New stories need to be taken to the team for more estimation. The team can give a quick level of effort estimation for these stories. Also, during these grooming sessions, the Product Owner can select a small subset of stories that could be in the next sprint. The other way to do this is to wait until the planning meeting and let the Product Owner select stories then. This is tough when the Product Owner and team are not collocated.

Plan Your Sprint

Rich communication among team members is a cornerstone of all agile practices, and Scrum is no exception. The planning meeting is an event with rich communication that starts each Sprint off. The frequency of this depends on the team. Select 1-4 week sprints. To have your sprint over the 2 week threshold may indicate that there is an issue. Most software projects can handle 2 week or less sprints. The exceptions to this may include coordination with another team, not using sprints, or support from another group only allows longer sprints.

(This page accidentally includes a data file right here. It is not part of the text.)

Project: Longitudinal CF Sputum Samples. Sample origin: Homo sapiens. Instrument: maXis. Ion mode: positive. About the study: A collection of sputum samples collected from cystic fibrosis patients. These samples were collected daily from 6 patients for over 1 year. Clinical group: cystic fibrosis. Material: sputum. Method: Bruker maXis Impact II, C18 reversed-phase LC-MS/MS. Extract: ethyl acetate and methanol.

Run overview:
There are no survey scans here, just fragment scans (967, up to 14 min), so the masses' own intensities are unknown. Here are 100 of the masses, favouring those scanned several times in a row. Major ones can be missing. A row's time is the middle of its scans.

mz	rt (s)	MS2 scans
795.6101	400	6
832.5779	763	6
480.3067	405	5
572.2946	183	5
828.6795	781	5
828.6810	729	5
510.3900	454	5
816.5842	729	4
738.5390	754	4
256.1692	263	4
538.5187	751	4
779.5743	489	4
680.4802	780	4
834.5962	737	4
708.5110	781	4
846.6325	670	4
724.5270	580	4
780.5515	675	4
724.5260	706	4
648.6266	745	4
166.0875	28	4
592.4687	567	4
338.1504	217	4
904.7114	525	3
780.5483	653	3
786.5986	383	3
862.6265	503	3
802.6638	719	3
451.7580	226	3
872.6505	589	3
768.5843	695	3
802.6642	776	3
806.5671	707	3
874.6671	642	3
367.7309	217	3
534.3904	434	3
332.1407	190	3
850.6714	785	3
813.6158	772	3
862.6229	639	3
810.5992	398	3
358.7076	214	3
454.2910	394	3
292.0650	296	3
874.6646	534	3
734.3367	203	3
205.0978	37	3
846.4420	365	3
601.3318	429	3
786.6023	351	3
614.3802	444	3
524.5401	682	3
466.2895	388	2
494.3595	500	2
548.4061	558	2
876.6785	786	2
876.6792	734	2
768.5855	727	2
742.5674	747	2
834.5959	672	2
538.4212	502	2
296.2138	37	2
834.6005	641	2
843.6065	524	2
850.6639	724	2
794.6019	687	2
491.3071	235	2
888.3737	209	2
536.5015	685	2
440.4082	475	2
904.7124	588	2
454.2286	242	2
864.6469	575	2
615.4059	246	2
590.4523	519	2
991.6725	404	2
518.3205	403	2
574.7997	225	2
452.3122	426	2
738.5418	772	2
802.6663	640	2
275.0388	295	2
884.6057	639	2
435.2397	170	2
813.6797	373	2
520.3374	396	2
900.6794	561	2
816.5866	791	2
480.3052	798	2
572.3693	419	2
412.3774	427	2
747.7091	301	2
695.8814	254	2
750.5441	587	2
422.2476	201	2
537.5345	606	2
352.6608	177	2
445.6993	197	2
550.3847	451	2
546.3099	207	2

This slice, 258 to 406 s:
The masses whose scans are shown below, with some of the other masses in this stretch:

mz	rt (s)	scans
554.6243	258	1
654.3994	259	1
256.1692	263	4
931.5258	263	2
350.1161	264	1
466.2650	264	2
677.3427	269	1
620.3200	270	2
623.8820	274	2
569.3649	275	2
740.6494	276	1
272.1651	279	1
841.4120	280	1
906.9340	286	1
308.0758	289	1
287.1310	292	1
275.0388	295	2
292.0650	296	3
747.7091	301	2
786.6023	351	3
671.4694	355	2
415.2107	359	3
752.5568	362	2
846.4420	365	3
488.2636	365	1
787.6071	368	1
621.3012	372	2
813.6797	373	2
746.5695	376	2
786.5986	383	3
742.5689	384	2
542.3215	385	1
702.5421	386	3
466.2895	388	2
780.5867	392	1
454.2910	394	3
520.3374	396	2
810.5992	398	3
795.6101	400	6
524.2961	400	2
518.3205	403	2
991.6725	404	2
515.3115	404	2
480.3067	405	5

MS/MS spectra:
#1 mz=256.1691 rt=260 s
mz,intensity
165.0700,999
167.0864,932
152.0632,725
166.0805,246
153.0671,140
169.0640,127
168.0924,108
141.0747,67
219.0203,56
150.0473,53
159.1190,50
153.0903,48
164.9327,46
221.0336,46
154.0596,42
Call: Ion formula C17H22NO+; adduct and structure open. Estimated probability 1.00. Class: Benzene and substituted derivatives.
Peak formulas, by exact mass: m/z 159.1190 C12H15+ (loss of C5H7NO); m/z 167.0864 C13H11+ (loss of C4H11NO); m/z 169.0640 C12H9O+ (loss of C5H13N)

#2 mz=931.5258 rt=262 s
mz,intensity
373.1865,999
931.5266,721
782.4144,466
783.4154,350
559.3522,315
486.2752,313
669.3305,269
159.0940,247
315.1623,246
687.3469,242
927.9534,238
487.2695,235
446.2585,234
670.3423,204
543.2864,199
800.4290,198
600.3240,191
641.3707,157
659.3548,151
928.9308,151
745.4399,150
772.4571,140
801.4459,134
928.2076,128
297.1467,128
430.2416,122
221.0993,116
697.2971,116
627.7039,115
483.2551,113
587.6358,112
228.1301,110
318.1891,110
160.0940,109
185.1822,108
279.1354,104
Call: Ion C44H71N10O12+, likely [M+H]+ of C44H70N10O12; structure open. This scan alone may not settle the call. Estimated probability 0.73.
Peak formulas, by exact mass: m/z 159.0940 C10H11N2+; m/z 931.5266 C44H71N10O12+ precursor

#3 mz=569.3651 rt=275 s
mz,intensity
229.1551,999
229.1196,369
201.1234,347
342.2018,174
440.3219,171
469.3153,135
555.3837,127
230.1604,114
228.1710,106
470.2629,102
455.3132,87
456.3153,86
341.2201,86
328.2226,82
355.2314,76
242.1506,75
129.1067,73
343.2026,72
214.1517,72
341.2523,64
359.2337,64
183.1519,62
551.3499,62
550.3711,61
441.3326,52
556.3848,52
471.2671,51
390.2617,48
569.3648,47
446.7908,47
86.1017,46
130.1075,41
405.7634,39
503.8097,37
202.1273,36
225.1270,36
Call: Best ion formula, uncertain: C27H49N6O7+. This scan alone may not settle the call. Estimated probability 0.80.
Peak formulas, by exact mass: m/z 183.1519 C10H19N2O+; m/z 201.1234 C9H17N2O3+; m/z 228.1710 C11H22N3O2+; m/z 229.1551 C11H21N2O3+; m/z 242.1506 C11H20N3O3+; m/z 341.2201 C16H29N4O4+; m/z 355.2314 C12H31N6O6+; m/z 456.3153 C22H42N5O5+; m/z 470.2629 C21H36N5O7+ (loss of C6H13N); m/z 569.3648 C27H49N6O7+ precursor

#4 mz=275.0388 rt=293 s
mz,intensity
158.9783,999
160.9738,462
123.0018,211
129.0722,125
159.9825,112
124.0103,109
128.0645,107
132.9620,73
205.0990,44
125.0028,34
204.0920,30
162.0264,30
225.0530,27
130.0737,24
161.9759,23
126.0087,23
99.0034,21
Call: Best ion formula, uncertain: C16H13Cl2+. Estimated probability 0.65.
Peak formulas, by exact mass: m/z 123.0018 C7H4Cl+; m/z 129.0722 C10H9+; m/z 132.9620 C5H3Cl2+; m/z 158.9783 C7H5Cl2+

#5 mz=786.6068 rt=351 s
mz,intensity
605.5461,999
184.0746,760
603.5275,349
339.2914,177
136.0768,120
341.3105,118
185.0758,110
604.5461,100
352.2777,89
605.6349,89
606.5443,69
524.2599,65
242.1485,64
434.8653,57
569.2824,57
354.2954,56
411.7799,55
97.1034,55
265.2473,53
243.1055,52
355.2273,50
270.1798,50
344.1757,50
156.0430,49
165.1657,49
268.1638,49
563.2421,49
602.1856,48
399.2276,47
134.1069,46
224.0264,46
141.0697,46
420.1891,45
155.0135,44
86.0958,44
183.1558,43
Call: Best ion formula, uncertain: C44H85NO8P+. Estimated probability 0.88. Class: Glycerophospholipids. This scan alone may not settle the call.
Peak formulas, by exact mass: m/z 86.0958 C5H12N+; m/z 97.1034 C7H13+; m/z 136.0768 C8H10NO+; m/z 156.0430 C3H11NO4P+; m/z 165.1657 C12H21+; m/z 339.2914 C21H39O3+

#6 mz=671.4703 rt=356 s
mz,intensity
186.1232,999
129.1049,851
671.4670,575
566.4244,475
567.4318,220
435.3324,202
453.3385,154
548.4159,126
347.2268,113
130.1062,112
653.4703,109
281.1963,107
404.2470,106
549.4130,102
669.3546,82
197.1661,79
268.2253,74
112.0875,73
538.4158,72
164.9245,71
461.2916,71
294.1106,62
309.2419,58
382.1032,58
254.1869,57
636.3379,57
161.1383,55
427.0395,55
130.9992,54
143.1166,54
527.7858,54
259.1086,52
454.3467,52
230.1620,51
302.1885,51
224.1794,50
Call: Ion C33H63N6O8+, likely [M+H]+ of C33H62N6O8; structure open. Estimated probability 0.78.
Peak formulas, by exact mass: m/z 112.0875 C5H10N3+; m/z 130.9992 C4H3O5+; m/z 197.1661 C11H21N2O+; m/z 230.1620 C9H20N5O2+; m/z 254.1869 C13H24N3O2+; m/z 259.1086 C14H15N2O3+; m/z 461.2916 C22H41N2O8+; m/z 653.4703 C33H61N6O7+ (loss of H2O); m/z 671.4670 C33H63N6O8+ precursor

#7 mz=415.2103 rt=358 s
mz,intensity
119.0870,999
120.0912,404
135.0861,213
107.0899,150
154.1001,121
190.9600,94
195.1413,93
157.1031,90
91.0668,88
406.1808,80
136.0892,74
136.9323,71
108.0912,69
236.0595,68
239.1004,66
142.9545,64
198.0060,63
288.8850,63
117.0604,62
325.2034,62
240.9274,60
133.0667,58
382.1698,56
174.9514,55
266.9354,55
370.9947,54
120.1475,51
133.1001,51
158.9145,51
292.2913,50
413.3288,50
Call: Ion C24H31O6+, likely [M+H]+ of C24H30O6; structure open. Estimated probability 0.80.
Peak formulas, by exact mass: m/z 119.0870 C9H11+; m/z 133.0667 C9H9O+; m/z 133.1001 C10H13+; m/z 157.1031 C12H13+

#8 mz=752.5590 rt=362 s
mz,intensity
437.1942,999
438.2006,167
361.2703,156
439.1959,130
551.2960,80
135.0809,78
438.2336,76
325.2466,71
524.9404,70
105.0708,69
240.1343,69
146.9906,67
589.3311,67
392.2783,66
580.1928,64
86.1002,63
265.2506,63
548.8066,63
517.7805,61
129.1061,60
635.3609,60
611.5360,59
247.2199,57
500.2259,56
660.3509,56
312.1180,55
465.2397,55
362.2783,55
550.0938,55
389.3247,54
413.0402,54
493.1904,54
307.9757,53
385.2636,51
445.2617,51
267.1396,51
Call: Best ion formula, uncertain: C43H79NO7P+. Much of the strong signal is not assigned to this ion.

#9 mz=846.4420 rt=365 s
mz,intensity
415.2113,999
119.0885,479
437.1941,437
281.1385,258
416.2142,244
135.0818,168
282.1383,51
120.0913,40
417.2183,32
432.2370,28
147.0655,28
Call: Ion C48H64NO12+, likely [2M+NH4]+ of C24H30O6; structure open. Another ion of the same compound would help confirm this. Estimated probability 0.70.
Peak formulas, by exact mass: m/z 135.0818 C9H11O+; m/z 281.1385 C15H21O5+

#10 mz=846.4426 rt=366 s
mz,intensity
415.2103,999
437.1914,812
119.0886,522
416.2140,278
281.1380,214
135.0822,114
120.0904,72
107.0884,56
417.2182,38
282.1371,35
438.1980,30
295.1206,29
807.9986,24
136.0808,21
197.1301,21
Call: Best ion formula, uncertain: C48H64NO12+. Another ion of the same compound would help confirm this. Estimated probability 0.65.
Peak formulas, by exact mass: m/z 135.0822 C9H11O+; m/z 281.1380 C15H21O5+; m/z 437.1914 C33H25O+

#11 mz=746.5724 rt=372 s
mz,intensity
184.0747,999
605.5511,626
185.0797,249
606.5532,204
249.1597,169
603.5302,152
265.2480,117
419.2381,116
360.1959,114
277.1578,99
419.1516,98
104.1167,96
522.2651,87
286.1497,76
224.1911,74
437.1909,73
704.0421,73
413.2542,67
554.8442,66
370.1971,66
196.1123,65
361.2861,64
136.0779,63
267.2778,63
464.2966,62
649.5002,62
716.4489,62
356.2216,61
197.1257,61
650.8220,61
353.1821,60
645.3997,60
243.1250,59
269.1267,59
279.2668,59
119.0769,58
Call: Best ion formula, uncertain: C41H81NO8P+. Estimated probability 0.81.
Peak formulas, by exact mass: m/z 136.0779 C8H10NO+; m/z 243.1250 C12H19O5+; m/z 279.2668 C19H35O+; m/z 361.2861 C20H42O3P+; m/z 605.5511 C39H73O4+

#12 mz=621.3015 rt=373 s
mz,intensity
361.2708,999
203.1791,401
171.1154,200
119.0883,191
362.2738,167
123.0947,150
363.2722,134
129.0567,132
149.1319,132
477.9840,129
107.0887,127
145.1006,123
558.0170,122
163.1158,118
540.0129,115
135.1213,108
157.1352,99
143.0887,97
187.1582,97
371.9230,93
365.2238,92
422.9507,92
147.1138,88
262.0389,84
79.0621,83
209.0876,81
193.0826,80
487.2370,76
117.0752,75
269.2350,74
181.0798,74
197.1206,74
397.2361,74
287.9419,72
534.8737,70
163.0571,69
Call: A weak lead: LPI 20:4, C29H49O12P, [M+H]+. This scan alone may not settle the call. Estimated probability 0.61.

During this planning meeting the Product Owner works with the team to select the stories to complete in the next sprint. As mentioned earlier, the Product Owner could come to the meeting with a preselected sub set of stories to select. The team communicates the level of effort they can commit to for that sprint. The Product Owner then selects the stories to be worked on for that sprint that total the level of effort indicated.

Here is a simple example. The Product Owner comes to planning meeting having a selection of stories that total 10 points. The Product Owner knows that last sprint the team completed 8 points of work. She is hopeful that the team may commit to more points, since they are bringing on a new team member.